At the time of hearing before me, the representative stated that the late Shri O.V. Krishnasamy Chettiar, his sons and his family members were either partners or proprietors in six firms, viz., Jambi Agencies, Balakrishna Textiles, Oveekay Textiles, Kadiresan Yarn Stores, Soundammal Textiles and Bangalore Stores; that, all these firms were engaged in the export of textiles and handicrafts; that, all these firms by their export performance got licences and also advance licence for import of art silk yarn; that, the Directorate of Enforcement New Delhi proceeded against these firms for alleged violation of the provisions of Section 12(2) of the Foreign Exchange Regulation Act, 1947 and levied a total penalty of Rs. 20.10 lakhs on the partners individually; that, these firms represented by the partners filed appeals against the order of the Director of Enforcement in the High Court of Madras and obtained a stay for the collection of the said penalty of Rs. 20.10 lakhs by offering properties worth Rs. 4 lakhs belonging to the various partners as security; that, these firms had since been dissolved; that, under these circumstances, the penalty leviable by these firms had been undertaken to be paid by the partners of these firms; that, the appellant was one of the partners in these firms; that, the various partners had claimed the Foreign Exchange penalty payable as a liability in their returns of wealth; that, the High Court of Madras held that the penalty levied by the Director of Enforcement was in accordance with the law; that, the appellant and other partners had sought leave of appeal to the Supreme Court; and that, though the demand of penalty had been sought to be stayed, it was still a subsisting liability eligible for deduction.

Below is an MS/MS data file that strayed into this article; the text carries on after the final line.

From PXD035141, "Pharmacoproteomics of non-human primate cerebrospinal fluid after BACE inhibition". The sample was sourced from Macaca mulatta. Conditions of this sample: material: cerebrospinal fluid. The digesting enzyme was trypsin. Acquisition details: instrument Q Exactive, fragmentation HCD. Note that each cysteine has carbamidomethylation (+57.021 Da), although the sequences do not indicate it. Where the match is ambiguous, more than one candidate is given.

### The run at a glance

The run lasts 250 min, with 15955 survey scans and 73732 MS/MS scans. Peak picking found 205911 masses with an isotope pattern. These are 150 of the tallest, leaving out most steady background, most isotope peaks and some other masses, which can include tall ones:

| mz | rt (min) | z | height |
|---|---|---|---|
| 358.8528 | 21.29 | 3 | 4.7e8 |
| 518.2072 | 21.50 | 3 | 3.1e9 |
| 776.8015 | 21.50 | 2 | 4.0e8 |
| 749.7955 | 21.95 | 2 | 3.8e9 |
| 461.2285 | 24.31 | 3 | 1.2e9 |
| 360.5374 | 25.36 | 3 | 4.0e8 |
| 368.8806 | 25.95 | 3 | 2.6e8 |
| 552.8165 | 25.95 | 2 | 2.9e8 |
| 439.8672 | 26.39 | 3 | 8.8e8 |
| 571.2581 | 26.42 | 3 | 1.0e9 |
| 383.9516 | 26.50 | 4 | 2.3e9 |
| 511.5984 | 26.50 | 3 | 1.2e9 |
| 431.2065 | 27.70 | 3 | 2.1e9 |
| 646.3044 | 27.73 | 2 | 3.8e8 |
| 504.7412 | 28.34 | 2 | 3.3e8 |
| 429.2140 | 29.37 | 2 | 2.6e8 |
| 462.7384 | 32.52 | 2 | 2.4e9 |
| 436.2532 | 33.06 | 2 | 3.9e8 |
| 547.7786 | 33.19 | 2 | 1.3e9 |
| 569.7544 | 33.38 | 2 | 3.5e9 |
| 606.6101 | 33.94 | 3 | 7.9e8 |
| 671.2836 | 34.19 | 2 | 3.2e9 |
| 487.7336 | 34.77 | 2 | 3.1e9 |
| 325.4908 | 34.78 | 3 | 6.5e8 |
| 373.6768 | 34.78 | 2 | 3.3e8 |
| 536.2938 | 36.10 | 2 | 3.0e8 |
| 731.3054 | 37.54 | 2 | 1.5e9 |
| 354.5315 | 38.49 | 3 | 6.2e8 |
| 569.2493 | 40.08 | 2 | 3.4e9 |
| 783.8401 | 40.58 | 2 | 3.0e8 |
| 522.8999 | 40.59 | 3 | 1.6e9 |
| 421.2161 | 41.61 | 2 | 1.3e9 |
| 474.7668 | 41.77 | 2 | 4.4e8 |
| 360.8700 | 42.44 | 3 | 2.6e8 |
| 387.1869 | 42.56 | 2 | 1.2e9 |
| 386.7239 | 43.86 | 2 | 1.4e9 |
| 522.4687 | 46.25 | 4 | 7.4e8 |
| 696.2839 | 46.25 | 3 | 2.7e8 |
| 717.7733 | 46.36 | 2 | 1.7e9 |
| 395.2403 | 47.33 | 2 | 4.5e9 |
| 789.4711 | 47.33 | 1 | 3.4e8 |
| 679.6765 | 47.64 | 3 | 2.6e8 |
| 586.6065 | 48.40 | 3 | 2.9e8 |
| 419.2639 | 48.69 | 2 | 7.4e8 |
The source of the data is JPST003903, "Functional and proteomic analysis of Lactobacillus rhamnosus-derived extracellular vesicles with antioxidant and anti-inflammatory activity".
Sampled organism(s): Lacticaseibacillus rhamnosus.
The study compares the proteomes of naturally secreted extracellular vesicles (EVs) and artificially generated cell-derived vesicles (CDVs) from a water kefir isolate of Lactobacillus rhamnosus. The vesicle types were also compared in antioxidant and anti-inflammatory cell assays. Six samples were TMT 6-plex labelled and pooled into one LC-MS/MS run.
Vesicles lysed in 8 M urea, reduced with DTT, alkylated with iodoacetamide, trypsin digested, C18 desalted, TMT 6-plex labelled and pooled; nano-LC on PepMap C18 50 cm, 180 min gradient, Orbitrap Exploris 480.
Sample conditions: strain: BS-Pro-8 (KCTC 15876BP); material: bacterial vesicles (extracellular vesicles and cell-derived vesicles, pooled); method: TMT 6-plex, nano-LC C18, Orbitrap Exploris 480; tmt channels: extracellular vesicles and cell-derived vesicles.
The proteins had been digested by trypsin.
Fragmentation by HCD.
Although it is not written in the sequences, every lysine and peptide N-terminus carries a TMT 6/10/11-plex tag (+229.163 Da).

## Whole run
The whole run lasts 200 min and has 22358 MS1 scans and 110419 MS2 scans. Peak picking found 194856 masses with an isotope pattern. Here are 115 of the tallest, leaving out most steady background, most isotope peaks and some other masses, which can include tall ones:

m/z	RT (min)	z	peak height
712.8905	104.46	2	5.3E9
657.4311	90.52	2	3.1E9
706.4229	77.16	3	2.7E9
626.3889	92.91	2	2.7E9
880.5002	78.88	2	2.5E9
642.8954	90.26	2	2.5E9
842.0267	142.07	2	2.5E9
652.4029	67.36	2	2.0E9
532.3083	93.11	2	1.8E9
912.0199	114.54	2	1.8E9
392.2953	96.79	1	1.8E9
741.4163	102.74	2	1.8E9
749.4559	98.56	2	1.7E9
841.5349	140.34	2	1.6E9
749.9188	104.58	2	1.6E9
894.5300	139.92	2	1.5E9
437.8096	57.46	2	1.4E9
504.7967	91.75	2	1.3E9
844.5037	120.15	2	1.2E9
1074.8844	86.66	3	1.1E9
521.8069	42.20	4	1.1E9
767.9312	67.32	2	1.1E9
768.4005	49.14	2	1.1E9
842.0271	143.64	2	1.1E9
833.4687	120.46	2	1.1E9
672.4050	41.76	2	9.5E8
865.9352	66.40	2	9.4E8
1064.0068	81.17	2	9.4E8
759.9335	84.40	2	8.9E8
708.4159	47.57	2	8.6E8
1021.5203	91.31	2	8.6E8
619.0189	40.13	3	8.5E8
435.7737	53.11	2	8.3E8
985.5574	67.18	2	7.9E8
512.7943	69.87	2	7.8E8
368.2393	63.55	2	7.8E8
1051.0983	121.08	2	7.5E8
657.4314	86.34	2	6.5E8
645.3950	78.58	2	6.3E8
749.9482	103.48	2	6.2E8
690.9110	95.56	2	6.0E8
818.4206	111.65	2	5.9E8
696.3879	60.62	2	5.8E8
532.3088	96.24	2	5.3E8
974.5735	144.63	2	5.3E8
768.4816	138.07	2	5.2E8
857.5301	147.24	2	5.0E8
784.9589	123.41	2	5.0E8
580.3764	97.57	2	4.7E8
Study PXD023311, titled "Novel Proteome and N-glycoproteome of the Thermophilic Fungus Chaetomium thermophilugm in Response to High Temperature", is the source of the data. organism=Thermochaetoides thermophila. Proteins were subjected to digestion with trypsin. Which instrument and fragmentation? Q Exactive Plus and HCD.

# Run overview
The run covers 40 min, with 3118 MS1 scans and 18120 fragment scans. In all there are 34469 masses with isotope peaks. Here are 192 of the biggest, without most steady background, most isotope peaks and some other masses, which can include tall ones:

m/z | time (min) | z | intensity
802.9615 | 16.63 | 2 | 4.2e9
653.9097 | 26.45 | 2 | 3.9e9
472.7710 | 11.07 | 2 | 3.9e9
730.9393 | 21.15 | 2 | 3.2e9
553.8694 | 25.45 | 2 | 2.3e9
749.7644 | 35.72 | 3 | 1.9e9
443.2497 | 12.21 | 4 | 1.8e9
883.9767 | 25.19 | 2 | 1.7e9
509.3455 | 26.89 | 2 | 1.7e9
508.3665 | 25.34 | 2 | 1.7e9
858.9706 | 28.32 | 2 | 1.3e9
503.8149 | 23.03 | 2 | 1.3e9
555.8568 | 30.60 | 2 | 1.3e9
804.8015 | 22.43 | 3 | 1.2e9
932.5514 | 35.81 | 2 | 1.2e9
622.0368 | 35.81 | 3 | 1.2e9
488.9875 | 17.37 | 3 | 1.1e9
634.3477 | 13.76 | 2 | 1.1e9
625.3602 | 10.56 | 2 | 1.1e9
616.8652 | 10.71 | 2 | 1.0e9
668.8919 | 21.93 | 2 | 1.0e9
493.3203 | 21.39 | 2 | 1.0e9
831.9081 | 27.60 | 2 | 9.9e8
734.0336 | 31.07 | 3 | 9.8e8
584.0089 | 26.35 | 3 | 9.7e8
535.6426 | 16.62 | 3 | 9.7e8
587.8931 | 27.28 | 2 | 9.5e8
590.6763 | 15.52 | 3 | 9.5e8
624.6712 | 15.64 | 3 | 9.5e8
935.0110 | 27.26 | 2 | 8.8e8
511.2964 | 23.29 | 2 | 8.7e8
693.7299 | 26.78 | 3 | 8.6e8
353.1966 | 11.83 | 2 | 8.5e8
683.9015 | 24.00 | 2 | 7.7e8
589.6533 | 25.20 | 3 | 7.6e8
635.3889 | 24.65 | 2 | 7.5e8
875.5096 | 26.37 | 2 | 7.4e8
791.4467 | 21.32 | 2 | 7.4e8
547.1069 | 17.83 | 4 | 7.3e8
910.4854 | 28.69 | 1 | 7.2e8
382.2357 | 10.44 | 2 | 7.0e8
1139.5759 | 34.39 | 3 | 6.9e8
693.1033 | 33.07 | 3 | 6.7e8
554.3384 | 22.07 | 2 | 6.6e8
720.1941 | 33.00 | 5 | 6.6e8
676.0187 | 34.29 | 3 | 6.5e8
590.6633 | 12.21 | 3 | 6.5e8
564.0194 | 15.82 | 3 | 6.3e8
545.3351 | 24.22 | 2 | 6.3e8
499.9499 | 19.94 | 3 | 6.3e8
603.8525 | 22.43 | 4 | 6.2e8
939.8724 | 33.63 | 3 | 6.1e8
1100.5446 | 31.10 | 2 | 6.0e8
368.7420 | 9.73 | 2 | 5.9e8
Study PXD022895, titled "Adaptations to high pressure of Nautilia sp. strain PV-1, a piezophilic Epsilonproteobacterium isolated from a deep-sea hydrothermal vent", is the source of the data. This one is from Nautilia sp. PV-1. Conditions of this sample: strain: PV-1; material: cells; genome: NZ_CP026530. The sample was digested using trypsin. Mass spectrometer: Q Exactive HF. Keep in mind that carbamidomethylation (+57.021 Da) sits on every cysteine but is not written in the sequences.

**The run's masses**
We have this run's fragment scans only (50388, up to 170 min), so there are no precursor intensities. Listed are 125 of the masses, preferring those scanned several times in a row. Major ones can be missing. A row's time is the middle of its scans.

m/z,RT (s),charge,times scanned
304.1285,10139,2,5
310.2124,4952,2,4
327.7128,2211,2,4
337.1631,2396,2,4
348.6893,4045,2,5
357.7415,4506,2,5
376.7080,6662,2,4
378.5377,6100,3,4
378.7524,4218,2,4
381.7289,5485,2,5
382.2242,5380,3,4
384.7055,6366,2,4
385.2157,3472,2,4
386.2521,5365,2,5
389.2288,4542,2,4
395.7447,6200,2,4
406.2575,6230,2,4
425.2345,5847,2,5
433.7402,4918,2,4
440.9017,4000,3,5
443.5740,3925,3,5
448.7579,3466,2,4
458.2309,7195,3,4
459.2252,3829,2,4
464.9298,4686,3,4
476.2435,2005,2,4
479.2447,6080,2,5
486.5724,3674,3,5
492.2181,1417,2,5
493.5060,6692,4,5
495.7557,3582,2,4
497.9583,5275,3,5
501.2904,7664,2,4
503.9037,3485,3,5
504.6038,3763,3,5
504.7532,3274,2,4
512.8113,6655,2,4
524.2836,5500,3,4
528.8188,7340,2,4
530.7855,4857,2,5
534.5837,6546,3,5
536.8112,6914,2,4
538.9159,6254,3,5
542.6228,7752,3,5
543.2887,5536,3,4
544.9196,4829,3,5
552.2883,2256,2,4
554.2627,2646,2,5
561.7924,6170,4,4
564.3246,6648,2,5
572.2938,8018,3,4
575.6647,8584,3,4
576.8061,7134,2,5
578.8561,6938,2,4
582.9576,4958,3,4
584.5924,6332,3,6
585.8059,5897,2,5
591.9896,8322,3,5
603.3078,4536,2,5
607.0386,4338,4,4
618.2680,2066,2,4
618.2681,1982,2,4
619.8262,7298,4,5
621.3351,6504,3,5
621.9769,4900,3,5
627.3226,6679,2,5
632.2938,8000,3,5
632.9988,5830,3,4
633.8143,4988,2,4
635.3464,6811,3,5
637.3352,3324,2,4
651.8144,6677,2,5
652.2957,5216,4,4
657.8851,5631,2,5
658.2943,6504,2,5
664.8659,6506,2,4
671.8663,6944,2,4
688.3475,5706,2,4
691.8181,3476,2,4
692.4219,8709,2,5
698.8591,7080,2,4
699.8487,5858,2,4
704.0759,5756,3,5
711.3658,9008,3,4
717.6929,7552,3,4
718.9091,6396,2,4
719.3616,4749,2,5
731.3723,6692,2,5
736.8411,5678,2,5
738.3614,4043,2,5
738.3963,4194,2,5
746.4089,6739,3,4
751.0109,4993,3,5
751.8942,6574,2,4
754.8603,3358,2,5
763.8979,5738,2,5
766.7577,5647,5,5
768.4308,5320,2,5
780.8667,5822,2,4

Under these circumstances, the representative argued that the WTO was not justified in not granting deduction as sought by the appellant under this head.
The facts given above clearly go to show that the liability did exist and that the penalty payable under the Foreign Exchange Regulation Act stands on different footing for the purpose of allowing it as a liability in computing the wealth of the assessee from the consideration to be adopted for allowing it as a deduction in computing the income. Fines and penalties imposed for various infractions of law, if they are debts due to the State, become allowable in computing the wealth of an assessee. The deductibility of these debts for purpose of the Income-tax Act is governed by Section. 37 and would not come in the way of allowing it as a debt for wealth-tax purposes. The prohibition contained in the Wealth-tax Act against allowance of penalties does not extend to the penalties imposed for various infractions under the law.
The AAC further found that the fact that the Director of Enforcement imposed penalties on the firm nor the fact that as per the latest available appellate order, levy of penalty was confirmed, could not be disputed. We, therefore, agree with him that the penalty levied for violation of Foreign Exchange Regulations Act, is a debt owed by the assessee and is to be deducted in computing the wealth.